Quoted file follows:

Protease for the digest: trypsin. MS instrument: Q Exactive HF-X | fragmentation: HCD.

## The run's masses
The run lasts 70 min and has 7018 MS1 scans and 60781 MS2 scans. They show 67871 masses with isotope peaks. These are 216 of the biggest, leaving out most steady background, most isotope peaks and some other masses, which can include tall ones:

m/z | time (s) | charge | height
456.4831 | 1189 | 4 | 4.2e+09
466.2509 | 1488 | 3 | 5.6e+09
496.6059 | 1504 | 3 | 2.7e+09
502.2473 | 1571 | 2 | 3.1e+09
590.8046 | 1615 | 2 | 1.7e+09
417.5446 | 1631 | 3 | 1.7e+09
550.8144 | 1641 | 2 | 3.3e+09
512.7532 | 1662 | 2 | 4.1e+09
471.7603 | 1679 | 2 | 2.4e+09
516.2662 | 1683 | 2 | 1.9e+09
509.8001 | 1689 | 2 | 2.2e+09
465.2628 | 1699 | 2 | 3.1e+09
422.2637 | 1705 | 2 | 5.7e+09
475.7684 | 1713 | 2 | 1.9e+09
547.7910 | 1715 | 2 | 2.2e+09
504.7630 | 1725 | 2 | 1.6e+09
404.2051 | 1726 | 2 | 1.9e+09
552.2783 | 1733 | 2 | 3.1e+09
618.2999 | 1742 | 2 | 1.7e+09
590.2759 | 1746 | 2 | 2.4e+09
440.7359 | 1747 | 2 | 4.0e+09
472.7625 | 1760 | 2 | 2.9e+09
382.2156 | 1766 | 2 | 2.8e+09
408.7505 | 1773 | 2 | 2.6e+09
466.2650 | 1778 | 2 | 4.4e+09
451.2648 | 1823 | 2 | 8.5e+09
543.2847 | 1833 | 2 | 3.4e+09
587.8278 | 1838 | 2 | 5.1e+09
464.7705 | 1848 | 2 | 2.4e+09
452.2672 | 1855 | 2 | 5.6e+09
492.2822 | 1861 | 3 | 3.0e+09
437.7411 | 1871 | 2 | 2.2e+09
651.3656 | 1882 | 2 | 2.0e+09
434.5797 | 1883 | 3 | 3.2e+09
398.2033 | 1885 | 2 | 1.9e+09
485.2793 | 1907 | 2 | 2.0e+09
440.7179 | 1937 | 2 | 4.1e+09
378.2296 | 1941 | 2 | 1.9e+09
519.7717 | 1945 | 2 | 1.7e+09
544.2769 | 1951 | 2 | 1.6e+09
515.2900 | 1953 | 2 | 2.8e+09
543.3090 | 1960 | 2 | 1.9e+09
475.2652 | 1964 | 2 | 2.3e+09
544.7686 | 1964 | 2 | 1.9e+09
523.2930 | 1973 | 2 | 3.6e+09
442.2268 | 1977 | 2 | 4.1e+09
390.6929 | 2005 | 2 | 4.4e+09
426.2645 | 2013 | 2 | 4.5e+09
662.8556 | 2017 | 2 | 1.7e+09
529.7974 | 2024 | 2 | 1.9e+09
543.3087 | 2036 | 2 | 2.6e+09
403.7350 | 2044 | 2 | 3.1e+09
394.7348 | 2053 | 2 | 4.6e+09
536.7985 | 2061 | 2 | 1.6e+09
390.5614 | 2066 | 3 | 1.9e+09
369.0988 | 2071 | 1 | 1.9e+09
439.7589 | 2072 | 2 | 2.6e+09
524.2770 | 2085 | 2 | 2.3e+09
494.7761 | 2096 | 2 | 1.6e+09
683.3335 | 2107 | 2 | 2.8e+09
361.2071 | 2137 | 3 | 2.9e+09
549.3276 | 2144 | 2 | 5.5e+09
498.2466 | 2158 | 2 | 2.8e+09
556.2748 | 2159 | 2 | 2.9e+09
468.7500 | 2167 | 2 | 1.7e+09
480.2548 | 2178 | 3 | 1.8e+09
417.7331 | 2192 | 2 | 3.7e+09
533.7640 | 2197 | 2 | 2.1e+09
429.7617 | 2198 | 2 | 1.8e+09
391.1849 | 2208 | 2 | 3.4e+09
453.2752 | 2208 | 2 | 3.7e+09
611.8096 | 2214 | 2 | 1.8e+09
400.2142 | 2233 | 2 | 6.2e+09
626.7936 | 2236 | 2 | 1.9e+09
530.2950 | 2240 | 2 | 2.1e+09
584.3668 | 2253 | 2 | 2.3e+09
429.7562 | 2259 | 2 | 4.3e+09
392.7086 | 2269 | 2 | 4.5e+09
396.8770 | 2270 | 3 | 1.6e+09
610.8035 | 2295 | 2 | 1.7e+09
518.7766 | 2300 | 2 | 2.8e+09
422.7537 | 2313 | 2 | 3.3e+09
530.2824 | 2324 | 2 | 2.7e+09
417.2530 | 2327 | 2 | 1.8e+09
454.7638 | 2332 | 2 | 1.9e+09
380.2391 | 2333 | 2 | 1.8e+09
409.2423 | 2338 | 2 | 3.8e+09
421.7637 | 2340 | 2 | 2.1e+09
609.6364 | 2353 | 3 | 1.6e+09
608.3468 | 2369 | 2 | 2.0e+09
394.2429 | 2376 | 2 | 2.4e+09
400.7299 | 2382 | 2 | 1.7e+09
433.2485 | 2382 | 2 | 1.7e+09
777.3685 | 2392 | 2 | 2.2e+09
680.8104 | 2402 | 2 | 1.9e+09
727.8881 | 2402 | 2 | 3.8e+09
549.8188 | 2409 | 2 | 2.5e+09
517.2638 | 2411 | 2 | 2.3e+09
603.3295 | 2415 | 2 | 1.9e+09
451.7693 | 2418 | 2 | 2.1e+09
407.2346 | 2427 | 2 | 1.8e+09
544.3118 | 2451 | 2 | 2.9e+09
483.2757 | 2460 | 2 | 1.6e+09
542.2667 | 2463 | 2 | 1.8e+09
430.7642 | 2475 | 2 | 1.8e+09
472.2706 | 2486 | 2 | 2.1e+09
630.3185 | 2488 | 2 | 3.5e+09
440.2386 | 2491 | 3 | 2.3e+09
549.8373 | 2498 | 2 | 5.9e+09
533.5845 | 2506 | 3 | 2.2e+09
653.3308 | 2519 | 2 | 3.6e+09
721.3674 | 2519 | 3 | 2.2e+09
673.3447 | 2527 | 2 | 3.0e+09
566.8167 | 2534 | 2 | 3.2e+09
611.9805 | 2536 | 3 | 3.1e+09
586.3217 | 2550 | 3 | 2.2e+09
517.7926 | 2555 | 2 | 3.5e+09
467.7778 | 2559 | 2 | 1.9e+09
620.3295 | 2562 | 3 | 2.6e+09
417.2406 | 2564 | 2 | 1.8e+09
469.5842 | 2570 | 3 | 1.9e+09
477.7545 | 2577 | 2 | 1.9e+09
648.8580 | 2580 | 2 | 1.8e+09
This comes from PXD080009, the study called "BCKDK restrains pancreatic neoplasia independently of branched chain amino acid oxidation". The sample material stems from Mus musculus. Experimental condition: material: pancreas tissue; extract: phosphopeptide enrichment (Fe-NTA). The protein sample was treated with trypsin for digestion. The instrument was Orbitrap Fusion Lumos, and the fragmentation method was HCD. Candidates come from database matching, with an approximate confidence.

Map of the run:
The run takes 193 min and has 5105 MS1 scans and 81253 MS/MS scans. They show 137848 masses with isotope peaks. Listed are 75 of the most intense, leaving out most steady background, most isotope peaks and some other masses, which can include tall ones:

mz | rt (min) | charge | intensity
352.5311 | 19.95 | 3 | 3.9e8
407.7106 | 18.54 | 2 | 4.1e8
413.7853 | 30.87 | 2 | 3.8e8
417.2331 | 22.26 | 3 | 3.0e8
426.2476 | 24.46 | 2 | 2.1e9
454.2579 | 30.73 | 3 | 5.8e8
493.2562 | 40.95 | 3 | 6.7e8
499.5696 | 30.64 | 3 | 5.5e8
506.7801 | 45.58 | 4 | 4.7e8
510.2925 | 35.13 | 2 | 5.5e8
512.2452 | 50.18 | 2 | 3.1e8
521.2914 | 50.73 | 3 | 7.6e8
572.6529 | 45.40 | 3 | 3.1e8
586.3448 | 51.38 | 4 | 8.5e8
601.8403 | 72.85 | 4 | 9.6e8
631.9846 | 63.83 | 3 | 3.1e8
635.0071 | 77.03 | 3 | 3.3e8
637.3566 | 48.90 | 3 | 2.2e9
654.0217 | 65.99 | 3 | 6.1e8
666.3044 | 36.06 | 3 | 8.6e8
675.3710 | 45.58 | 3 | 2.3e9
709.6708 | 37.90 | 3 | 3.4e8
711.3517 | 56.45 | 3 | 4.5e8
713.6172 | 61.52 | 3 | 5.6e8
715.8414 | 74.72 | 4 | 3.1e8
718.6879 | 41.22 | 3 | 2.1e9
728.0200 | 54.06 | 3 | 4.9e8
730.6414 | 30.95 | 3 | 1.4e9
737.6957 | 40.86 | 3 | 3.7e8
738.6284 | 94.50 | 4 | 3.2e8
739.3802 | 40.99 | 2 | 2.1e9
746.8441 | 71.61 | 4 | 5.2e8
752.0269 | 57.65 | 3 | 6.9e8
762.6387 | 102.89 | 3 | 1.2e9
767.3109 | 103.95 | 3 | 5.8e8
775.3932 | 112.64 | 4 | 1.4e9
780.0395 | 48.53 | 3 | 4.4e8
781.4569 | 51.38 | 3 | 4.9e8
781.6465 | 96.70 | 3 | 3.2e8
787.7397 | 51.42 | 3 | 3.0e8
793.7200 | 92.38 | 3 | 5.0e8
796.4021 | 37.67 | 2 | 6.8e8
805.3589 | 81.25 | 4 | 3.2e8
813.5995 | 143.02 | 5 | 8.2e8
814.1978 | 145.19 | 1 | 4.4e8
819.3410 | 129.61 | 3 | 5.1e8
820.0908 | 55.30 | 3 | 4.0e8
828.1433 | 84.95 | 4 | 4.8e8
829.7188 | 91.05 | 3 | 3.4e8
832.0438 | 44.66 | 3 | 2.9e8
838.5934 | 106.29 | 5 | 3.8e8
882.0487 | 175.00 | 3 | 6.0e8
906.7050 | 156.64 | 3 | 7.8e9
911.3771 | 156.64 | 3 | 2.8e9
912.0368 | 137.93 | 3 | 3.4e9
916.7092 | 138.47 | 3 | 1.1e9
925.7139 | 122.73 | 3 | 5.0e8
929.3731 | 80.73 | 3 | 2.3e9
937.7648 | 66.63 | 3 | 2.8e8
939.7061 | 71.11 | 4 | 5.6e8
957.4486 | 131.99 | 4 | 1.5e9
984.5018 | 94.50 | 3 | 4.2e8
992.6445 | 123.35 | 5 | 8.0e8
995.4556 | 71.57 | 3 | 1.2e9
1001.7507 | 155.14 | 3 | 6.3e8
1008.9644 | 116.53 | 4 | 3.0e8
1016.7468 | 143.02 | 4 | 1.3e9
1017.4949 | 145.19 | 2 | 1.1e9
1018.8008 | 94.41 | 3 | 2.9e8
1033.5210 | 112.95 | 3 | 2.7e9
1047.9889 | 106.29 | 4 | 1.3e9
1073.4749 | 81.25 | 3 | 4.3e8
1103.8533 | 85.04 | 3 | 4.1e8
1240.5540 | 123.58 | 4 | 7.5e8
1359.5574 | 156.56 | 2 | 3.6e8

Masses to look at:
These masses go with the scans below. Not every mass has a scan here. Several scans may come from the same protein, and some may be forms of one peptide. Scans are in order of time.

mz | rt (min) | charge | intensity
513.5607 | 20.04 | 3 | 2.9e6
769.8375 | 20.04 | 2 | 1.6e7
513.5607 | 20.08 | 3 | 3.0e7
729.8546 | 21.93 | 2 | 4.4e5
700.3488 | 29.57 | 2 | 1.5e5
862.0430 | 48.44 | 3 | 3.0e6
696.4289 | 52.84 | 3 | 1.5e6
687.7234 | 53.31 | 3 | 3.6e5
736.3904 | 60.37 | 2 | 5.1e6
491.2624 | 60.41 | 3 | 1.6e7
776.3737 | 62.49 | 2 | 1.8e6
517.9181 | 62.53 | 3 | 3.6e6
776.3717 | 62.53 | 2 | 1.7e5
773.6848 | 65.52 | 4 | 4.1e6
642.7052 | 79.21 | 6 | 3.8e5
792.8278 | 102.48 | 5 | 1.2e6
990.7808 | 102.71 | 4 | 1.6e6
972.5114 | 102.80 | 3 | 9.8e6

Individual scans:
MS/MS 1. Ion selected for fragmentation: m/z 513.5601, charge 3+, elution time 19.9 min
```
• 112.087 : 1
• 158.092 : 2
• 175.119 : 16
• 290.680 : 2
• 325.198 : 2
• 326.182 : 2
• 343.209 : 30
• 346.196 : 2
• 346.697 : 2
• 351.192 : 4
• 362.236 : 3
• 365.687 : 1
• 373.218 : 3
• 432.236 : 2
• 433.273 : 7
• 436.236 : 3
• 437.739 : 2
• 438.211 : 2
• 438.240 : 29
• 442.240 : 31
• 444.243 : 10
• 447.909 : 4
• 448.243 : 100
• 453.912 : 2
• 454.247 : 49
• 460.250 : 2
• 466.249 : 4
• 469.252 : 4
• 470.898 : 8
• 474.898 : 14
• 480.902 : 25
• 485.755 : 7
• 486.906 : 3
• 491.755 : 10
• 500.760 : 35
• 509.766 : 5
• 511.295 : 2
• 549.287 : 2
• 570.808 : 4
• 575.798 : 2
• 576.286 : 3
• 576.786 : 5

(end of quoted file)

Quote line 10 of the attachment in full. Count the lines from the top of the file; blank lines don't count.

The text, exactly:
417.5446 | 1631 | 3 | 1.7e+09